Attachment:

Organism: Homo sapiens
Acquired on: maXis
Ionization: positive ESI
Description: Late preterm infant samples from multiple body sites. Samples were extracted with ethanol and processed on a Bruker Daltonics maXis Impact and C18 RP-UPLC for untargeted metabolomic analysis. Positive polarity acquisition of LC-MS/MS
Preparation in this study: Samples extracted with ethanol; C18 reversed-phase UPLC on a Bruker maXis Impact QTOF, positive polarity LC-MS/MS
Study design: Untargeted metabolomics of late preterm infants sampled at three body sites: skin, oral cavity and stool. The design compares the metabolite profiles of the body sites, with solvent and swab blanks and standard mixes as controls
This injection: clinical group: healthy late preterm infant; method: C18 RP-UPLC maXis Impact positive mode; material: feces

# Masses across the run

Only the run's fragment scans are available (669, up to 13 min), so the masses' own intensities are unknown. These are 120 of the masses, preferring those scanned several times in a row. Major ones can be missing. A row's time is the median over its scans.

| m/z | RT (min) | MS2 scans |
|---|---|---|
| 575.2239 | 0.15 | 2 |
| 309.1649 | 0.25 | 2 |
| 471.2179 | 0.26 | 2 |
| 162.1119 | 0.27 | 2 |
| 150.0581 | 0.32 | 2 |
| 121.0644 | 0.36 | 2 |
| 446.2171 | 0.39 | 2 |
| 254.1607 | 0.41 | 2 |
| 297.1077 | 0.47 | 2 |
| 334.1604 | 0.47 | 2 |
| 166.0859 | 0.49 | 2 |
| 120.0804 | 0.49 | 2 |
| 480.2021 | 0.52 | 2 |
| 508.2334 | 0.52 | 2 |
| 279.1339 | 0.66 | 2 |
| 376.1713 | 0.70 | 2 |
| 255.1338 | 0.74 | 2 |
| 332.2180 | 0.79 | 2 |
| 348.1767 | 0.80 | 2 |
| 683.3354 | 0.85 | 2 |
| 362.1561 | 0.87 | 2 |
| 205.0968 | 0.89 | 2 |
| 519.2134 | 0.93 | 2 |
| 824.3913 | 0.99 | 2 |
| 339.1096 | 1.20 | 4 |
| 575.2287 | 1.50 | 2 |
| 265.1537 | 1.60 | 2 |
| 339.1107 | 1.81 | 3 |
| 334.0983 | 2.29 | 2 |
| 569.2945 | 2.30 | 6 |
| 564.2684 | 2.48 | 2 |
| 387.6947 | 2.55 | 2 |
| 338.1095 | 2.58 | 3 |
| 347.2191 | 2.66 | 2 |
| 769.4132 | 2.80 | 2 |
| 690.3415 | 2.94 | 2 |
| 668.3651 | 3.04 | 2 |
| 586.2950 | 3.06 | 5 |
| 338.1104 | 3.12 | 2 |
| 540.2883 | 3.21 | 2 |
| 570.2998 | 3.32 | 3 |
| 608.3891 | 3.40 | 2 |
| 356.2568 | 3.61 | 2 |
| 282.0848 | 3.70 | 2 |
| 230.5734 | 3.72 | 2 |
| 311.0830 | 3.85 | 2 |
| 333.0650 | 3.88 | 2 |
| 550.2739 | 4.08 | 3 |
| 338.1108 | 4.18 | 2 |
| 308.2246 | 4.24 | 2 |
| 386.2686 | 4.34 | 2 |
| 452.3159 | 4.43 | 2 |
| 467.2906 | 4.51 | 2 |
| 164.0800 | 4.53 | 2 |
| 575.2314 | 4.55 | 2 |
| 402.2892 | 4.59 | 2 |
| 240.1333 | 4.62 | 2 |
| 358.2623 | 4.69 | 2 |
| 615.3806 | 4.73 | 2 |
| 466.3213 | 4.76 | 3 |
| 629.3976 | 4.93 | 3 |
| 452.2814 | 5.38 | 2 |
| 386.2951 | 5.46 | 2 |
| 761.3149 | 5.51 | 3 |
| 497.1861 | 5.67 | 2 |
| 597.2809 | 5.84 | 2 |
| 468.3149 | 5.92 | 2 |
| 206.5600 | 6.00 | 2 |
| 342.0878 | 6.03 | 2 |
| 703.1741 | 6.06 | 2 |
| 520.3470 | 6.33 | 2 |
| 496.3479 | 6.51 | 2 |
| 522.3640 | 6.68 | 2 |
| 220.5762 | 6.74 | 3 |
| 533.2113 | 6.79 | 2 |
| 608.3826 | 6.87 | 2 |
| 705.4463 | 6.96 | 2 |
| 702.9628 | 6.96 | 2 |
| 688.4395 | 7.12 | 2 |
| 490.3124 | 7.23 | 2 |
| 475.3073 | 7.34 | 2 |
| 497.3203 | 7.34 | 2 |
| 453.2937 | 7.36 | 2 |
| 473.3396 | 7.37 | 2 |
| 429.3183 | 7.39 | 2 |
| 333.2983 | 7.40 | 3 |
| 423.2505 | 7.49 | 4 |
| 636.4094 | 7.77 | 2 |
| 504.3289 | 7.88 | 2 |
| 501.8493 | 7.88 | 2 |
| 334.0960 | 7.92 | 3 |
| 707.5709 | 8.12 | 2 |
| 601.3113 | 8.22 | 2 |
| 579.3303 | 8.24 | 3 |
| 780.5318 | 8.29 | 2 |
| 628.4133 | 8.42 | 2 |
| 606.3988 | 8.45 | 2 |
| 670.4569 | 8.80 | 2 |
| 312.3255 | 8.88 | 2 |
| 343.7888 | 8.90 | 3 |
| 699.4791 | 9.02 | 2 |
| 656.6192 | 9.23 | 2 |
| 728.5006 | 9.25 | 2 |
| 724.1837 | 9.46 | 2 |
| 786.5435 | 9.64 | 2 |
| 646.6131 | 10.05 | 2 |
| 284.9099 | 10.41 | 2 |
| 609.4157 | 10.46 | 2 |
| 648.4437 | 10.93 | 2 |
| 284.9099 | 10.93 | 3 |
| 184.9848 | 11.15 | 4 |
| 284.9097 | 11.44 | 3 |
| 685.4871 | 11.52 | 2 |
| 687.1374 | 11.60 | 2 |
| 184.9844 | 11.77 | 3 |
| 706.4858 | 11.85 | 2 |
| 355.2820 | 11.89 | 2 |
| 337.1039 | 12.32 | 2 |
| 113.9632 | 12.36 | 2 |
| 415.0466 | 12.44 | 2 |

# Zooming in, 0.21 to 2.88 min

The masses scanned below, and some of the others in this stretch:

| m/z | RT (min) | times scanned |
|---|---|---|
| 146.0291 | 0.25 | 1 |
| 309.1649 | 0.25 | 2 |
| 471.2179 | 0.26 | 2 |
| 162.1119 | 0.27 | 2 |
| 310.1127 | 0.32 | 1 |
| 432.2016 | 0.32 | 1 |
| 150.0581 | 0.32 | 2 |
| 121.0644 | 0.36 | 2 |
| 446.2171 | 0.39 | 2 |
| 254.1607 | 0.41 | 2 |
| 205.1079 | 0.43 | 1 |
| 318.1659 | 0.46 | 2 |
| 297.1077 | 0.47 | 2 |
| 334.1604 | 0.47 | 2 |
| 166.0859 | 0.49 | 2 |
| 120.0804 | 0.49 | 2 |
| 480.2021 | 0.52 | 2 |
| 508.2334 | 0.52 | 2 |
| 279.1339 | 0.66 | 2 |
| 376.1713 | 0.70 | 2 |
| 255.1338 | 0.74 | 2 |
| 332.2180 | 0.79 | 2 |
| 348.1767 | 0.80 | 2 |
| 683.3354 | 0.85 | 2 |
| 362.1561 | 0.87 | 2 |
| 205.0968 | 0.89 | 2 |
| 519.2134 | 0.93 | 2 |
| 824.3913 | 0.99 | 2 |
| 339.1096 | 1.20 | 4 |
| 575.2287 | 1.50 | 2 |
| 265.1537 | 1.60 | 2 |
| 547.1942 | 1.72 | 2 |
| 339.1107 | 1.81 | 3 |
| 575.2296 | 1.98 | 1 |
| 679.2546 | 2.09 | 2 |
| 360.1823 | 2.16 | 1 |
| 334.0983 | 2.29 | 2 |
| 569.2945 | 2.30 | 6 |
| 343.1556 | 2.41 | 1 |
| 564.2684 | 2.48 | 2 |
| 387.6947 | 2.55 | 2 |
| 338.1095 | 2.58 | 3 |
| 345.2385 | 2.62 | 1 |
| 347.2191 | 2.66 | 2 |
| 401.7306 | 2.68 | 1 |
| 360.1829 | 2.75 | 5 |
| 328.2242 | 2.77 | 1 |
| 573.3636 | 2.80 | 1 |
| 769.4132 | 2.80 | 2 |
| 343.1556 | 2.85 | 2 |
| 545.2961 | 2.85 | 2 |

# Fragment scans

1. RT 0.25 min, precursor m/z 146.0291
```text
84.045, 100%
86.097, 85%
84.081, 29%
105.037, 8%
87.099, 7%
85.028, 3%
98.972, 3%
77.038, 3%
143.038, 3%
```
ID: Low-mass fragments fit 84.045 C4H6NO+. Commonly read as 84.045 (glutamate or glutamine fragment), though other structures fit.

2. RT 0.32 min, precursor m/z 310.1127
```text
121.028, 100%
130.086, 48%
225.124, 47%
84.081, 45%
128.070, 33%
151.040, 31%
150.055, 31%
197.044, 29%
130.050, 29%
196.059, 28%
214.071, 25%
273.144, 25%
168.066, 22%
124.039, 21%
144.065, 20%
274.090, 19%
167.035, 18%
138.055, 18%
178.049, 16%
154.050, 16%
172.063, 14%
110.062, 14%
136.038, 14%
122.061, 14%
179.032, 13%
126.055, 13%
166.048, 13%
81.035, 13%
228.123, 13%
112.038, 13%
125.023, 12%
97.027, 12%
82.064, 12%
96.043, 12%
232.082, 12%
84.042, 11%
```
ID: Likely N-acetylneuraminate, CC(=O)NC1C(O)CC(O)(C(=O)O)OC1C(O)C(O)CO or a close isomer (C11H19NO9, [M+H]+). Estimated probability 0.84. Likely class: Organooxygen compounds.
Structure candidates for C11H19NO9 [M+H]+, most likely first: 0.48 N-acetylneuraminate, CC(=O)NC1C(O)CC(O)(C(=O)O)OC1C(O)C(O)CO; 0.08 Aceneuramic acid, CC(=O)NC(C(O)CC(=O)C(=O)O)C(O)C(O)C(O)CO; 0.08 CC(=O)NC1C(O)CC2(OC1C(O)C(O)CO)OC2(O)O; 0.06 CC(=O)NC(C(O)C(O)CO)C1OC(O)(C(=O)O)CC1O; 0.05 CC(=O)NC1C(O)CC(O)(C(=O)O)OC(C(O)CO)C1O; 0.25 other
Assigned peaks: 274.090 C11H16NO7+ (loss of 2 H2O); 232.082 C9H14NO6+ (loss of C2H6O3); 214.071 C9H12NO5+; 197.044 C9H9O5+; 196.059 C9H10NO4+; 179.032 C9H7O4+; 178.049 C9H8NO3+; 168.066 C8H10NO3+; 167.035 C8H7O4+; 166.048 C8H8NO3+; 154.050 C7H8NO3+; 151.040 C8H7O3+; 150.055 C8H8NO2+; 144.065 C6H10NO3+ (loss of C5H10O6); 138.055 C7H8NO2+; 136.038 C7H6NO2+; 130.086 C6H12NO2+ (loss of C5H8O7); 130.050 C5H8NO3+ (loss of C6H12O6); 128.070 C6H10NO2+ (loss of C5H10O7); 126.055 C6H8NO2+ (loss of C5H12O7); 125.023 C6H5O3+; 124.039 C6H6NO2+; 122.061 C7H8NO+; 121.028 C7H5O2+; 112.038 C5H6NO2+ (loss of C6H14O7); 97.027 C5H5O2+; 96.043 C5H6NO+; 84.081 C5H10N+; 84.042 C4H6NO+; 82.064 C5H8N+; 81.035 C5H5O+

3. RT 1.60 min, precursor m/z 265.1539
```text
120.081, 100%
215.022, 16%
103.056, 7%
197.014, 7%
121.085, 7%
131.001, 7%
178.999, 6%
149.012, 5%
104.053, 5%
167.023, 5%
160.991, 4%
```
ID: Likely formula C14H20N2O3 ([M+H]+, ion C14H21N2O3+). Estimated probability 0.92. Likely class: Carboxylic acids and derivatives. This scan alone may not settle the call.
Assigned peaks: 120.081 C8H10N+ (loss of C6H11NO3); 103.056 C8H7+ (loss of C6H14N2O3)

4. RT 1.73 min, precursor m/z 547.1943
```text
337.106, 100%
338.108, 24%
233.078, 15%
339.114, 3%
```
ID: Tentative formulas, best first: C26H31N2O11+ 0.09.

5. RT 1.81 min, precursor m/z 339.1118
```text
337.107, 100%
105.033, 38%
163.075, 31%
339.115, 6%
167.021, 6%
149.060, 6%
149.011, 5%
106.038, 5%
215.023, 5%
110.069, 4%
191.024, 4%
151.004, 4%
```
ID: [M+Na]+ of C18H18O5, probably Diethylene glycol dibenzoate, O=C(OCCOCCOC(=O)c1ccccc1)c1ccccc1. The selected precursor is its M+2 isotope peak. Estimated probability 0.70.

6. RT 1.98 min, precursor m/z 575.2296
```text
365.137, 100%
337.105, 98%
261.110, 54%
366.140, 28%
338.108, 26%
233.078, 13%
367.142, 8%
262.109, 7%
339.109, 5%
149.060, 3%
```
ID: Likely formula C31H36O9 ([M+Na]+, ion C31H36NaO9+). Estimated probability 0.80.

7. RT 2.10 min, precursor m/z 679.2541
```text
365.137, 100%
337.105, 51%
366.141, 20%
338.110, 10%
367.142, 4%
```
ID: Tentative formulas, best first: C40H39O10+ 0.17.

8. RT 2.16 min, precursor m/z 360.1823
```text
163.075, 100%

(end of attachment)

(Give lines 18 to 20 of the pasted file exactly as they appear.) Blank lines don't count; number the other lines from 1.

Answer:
| 446.2171 | 0.39 | 2 |
| 254.1607 | 0.41 | 2 |
| 297.1077 | 0.47 | 2 |